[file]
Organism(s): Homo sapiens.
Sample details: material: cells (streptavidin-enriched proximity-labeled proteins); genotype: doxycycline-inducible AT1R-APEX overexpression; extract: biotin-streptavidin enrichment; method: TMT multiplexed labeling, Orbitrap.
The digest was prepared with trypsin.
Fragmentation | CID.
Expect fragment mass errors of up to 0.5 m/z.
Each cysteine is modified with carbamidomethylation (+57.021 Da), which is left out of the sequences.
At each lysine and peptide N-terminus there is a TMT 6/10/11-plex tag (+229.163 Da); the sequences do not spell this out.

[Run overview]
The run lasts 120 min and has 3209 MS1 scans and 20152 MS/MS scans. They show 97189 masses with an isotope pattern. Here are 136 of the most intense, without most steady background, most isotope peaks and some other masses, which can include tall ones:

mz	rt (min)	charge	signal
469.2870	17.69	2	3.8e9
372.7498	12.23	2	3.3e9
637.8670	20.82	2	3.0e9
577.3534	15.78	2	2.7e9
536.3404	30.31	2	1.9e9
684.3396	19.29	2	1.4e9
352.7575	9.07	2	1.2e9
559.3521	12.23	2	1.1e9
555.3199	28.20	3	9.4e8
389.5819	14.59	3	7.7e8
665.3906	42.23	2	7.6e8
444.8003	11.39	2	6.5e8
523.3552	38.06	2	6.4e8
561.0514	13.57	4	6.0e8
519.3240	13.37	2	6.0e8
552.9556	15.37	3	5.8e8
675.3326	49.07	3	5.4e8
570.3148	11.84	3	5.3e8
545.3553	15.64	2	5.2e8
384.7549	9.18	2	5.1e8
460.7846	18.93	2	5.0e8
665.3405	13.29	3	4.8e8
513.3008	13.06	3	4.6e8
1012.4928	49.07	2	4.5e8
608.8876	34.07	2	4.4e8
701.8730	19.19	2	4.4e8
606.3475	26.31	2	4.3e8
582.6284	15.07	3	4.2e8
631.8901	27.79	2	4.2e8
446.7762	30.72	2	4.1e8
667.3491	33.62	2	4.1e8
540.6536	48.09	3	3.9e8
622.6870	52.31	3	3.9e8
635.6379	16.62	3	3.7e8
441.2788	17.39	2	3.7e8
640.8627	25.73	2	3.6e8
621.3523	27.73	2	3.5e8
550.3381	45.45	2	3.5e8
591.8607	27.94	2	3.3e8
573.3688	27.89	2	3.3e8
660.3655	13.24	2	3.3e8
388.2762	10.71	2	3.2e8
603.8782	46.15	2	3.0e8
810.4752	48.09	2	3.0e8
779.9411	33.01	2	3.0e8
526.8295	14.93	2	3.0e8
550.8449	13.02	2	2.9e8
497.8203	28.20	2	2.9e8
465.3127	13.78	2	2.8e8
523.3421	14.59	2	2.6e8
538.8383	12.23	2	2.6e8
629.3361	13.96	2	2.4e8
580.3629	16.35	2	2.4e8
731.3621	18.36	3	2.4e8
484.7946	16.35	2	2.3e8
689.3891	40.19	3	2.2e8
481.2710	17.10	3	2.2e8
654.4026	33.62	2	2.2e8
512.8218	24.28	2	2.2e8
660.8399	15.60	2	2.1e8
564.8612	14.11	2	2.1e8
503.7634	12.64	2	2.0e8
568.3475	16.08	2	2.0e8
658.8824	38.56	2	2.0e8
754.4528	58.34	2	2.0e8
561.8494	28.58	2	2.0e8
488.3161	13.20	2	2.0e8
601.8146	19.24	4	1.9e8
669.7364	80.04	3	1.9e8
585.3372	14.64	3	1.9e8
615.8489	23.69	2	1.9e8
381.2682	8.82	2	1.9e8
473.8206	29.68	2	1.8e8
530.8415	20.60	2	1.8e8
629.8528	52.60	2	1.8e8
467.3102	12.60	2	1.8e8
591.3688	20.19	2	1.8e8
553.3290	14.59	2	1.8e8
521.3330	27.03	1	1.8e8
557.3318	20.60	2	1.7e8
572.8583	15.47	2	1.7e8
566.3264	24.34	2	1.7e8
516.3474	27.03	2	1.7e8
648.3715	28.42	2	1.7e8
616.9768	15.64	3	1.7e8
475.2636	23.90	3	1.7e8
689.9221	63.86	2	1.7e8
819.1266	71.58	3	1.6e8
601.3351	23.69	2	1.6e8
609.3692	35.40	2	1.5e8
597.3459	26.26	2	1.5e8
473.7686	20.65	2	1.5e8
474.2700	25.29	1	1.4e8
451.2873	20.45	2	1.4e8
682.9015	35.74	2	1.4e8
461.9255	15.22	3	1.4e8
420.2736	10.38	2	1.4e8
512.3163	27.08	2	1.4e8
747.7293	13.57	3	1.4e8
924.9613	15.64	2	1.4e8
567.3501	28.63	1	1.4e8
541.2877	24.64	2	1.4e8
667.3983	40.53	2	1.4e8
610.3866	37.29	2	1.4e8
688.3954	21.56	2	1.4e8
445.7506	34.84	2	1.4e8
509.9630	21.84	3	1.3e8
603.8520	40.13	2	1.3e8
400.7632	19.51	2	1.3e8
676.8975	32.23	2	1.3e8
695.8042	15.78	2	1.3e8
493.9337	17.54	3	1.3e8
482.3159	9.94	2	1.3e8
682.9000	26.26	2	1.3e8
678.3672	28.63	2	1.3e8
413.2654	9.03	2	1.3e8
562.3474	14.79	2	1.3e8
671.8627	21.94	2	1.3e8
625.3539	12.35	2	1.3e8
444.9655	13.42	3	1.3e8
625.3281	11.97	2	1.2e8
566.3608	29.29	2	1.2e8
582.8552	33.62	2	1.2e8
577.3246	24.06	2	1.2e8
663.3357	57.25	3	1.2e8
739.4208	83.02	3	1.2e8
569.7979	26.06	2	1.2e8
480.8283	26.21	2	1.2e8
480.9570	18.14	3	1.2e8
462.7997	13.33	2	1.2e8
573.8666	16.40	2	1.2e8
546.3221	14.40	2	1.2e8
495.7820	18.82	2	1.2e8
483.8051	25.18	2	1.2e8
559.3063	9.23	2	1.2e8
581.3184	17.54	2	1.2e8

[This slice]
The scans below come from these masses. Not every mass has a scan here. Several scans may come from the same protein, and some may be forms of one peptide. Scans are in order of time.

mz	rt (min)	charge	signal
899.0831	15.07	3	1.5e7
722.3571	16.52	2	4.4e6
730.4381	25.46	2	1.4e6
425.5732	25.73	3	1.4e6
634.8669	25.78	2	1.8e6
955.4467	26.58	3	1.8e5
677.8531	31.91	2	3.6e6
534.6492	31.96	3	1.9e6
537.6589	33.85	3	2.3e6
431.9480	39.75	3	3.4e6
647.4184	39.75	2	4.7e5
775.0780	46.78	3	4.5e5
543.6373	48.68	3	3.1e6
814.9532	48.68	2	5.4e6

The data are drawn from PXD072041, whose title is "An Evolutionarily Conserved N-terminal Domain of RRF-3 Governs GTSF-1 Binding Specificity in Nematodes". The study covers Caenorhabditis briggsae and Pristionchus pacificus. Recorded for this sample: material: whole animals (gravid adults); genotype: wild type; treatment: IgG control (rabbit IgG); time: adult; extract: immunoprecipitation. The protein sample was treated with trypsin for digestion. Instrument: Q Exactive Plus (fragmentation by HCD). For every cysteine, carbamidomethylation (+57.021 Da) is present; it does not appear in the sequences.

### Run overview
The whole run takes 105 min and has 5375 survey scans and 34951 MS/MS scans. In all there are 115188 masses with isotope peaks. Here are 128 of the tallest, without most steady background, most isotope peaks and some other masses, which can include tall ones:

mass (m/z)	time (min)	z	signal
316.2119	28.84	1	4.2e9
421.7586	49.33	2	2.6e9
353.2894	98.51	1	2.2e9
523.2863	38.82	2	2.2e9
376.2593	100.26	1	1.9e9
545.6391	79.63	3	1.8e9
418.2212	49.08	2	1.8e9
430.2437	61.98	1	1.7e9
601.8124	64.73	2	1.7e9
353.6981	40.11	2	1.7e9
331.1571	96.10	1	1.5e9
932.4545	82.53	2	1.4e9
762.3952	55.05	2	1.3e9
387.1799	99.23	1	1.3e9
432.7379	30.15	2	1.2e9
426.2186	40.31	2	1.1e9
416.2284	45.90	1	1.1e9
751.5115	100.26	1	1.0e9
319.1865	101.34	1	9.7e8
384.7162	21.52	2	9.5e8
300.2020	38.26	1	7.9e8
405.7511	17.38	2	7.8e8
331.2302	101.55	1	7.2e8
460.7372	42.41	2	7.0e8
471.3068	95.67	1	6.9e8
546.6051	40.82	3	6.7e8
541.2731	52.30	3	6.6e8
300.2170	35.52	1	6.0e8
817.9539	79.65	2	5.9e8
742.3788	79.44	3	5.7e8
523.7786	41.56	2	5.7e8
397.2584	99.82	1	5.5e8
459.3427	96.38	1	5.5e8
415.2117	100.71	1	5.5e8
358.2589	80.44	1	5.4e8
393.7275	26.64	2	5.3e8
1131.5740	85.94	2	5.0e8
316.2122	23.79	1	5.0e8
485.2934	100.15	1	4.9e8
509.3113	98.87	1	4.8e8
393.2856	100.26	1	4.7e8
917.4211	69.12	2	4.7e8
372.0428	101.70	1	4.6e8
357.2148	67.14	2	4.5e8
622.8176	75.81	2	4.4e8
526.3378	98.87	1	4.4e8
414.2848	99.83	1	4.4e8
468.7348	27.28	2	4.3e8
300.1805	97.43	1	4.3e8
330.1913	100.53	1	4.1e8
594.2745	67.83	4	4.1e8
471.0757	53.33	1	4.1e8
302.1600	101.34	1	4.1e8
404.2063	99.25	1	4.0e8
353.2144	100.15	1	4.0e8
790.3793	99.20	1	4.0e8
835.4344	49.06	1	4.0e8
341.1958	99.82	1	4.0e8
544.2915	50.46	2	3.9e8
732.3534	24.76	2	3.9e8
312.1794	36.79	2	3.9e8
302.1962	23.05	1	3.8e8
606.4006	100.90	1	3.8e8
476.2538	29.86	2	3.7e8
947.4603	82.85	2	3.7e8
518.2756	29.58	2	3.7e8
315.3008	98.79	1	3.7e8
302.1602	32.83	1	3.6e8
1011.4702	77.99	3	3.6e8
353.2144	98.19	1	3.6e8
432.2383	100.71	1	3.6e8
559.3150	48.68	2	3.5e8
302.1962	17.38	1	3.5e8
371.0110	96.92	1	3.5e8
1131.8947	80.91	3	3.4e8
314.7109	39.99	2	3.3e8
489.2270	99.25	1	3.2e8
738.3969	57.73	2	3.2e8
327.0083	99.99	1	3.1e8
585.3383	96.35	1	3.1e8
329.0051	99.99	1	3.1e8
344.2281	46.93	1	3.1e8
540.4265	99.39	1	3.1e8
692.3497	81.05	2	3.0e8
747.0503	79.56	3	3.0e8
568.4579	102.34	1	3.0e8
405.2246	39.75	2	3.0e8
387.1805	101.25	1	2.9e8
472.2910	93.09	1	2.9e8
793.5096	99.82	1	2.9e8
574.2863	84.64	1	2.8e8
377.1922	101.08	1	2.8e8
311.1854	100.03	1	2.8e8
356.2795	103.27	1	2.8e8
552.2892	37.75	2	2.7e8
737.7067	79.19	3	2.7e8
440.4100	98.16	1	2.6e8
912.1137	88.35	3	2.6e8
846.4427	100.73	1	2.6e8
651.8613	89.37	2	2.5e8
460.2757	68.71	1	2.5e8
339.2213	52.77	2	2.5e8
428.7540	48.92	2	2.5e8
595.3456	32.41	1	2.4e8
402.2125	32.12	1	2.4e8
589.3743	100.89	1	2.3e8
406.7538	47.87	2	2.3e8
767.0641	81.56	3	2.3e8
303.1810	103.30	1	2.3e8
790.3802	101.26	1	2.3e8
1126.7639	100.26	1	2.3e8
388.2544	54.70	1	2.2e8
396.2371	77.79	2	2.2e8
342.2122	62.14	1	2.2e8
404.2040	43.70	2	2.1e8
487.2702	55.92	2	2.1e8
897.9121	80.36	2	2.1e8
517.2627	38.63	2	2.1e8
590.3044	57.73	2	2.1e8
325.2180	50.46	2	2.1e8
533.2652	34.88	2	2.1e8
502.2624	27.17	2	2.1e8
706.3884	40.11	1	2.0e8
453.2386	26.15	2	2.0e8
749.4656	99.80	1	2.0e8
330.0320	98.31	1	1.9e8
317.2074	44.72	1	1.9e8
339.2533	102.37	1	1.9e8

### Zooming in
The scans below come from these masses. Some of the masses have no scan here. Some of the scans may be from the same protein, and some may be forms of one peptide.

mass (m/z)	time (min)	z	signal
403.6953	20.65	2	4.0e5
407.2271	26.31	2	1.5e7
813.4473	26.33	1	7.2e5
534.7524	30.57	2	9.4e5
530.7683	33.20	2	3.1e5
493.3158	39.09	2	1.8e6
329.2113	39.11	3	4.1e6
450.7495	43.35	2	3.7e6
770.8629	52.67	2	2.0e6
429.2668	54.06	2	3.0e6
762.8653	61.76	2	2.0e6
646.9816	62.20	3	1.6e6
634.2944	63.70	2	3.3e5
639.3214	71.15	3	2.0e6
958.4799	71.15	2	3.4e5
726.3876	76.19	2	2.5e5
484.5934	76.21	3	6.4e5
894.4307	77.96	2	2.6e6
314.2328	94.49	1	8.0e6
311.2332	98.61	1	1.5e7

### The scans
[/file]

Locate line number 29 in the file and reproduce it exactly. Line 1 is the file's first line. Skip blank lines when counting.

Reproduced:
545.3553	15.64	2	5.2e8